The opening of the poem delineates a beginning of all things with specifically Black and Queer elements, a hymn to fierceness, “&on the eighth day, god said let there be fierce & that’s the story about the first snap, the hand’s humble attempt at thunder, a small sky troubled by attitude // & on the ninth day, God said Bitch, werk & Adam learned to duck walk, dip, pose, death drop … & on the eleventh day God said guuuurrrrrl & trees leaned in for gossip, water went wild for the tea, & the airtight with shade // & on the twelfth day, Jesus wept at the mirror, mourning the day his sons would shame his sons for walking a daughter’s stride, for the way his children would learn to hate the kids // & on the thirteenth day, God barely moved, he laid around dreaming of glitter.” This is a queer God, dreaming of glitter, creating fierce, and creating sons who walk with a daughter’s stride. This is a God of the body, and a poem that sings the body, whether as hymn or elegy. The poem is also unusual in its form as a prose poem with single- and double-slash line-break and paragraph-break marks inserted within it.

With a collection as varied as this in terms of poetic style, structure, thematic content, and registers of the English language, it would be easy to form an incoherent or overambitious whole, but the voices and poems in [Insert] Boy feel cohesive and necessary in their groupings. The collection feels refreshing and vital, whether as hymn, gospel, elegy, or response to Audre Lorde. The immediacy of the collection has a certain resonance with the works of Sylvia Plath, Nikki Giovanni, Langston Hughes, but most of all we hear the unique voice of Danez Smith, and I certainly look forward to hearing more of this voice.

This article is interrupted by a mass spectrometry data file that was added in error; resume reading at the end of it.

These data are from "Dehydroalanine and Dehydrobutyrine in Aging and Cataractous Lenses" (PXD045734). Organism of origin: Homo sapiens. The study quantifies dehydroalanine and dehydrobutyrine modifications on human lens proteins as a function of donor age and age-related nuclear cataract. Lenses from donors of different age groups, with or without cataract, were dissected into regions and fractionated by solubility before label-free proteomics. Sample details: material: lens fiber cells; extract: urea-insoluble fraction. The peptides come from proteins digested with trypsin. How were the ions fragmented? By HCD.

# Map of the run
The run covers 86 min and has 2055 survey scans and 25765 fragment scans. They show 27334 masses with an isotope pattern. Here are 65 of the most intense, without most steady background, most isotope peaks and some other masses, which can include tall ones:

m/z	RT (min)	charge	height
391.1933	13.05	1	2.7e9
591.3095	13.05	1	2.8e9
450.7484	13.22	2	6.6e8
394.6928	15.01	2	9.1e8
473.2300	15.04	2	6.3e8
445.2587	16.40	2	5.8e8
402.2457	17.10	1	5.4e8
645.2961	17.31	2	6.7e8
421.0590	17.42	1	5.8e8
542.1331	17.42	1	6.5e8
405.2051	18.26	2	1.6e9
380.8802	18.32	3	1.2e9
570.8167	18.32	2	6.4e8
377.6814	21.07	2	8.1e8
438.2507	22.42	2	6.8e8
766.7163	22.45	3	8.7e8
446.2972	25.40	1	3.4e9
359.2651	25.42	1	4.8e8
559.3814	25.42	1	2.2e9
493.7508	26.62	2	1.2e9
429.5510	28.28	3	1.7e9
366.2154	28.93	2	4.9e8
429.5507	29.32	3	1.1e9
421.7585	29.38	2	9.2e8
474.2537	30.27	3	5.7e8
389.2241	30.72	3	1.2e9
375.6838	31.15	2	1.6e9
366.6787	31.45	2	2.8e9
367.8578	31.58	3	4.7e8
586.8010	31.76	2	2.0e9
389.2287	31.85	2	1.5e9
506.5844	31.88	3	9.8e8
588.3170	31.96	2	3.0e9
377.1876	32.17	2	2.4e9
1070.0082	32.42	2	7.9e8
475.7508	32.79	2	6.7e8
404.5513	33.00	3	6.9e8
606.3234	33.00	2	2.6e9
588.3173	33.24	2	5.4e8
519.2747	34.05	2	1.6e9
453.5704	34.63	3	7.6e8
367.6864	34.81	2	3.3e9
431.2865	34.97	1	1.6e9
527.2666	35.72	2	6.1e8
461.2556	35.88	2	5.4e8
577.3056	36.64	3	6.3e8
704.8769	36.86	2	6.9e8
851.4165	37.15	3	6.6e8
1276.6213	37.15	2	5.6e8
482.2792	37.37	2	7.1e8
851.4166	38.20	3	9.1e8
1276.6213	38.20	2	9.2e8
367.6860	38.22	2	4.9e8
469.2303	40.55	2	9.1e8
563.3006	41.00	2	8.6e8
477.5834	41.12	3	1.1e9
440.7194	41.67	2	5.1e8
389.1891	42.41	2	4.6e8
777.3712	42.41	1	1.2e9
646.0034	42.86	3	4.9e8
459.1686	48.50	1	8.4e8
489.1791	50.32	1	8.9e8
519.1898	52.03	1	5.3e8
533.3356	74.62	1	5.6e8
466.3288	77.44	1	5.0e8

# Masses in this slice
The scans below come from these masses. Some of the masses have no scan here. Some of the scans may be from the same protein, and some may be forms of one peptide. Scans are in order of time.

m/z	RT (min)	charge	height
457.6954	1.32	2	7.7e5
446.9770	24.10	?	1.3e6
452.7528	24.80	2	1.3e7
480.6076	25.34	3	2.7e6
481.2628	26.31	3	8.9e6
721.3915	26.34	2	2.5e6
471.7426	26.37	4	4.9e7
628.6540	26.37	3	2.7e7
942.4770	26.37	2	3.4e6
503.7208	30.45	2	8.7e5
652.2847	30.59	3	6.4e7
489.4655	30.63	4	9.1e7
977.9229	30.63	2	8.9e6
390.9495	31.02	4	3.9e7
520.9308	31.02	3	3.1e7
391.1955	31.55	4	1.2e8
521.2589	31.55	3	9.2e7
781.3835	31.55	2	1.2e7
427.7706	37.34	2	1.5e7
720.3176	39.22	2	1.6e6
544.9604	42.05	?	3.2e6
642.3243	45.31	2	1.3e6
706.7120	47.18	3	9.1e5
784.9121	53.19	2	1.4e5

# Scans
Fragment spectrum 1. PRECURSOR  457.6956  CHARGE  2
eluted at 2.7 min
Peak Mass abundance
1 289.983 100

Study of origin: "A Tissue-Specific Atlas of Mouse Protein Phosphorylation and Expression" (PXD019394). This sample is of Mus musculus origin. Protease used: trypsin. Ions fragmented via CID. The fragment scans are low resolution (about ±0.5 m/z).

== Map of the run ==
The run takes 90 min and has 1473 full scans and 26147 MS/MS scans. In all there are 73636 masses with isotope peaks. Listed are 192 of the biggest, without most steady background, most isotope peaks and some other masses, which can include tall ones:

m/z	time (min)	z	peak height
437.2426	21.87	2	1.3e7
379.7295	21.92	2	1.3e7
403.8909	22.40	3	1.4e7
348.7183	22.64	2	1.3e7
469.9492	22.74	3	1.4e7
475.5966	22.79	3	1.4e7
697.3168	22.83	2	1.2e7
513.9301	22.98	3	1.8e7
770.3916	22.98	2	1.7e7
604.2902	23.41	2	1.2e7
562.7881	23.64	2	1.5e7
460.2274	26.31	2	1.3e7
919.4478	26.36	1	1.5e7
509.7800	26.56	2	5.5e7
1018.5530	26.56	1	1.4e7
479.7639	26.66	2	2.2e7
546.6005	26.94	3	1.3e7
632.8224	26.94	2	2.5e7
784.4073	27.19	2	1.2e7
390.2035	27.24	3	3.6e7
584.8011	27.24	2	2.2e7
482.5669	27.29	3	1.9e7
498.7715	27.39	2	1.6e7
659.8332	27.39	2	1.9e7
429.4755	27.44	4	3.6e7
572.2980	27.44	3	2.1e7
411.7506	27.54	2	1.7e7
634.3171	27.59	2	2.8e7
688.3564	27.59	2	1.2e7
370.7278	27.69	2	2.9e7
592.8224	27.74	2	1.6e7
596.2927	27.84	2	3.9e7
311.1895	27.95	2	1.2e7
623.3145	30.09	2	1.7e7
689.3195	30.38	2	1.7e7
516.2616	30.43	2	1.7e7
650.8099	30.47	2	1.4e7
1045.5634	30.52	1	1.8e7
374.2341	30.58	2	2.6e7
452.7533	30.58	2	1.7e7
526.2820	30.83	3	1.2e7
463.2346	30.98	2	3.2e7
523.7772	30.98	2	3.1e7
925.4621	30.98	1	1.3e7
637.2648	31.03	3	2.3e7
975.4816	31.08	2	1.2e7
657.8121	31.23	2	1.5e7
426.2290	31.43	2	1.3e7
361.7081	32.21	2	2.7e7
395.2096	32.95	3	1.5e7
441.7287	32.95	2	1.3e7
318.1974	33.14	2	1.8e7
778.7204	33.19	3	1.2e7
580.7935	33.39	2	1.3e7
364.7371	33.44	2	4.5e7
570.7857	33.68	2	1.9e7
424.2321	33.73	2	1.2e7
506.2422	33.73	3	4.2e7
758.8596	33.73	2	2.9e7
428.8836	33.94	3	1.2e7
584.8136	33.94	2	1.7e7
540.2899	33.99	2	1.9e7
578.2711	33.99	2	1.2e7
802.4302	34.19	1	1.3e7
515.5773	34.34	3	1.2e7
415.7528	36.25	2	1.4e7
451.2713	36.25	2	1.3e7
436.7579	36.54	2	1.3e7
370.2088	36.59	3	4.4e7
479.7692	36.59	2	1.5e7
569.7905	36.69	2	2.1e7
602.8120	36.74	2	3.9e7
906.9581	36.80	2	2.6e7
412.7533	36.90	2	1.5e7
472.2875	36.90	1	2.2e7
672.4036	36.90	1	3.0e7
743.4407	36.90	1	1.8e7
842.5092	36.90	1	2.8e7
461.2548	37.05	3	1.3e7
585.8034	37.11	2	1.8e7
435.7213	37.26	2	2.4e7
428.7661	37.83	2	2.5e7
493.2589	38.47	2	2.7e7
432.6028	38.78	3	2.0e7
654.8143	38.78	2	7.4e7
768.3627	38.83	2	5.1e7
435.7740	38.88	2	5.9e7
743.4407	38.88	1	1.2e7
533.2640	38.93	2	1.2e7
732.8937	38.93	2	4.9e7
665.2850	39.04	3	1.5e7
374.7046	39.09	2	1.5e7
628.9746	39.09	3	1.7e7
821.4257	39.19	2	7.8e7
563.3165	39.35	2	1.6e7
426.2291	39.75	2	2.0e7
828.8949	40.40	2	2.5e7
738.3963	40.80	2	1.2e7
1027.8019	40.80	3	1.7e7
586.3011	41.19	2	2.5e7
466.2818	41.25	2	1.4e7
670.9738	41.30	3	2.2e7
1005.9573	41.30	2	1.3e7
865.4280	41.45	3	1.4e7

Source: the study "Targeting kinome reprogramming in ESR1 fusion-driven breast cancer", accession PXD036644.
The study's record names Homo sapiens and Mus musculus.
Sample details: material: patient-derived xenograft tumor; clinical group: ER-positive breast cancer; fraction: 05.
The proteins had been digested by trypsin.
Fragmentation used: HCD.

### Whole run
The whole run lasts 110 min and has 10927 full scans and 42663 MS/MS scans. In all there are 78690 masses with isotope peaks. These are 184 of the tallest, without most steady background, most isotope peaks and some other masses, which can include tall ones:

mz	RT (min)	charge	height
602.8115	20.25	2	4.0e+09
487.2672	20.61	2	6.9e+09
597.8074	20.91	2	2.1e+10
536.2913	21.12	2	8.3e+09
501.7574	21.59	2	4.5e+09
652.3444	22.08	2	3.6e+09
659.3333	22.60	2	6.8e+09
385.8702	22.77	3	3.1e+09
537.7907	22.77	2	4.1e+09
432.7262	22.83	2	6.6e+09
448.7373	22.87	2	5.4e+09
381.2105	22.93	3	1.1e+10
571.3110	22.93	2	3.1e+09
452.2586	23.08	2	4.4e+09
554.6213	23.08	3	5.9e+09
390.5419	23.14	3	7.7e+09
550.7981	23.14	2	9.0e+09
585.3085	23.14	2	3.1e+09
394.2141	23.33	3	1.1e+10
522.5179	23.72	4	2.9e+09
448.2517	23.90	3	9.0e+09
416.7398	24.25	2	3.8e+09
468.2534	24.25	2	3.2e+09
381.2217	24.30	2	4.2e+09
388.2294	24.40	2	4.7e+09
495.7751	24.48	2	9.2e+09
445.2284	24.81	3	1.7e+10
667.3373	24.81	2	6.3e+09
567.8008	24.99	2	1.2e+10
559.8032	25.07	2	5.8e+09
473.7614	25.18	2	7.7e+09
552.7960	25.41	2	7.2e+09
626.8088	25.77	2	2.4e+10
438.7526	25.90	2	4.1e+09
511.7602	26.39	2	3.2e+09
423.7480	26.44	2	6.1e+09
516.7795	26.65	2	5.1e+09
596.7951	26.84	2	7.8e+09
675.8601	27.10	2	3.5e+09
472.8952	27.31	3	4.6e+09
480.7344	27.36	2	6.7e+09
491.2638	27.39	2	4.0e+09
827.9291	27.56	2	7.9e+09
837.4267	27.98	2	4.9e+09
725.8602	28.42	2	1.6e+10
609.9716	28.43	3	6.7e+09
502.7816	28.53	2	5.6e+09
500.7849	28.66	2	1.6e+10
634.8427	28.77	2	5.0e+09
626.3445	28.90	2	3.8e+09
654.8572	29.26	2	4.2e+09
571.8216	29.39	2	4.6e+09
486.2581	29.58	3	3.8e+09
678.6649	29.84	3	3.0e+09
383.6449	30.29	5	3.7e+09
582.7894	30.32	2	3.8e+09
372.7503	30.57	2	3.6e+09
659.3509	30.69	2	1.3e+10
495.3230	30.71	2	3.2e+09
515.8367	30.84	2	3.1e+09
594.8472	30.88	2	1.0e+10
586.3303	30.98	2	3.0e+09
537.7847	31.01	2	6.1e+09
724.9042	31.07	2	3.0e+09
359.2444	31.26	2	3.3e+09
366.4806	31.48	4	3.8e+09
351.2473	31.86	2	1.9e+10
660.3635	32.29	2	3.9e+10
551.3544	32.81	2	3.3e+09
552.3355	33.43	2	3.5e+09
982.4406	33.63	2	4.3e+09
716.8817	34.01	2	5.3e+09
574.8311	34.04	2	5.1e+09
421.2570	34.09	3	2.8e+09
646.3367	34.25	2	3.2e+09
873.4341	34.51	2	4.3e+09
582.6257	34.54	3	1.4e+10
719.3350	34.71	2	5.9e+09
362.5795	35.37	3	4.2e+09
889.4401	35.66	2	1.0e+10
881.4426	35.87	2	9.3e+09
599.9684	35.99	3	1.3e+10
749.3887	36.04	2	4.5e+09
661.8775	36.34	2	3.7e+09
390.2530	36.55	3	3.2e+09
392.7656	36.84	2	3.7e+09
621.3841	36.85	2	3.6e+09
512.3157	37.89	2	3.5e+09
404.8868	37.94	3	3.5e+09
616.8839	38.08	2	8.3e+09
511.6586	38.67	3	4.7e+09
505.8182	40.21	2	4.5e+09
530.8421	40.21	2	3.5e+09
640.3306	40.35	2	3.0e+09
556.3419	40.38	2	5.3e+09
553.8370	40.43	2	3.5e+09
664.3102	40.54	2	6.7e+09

And Then by Donald Breckenridge

Dear Everyone by Matt Shears

Magic City Gospel by Ashley M. Jones

Intimacy by Stanley Crawford

Lunch Poems by Deborah Kuan

The Best American Poetry 2016

One with the Tiger by Steven Church

Crosstalk by Connie Willis

The King of White Collar Boxing by David Lawrence

They Were Coming for Him by Berta Vias-Mahou

Verse for the Averse: a Review of Ben Lerner’s The Hatred of Poetry

That Other Me by Maha Gargash

Simone by Eduardo Lalo

Swimming by Karl Luntt

Ghost/ Landscape by Kristina Marie Darling and John Gallaher

Enchantment Lake by Margi Preus

Bad Light by Carlos Castán

Diaboliques by Jules Barbey d’Aurevilly

Staying Alive by Laura Sims

Core of the Sun by Johanna Sinisalo

Fireflies by John Leland

Maze of Blood by Marly Youmans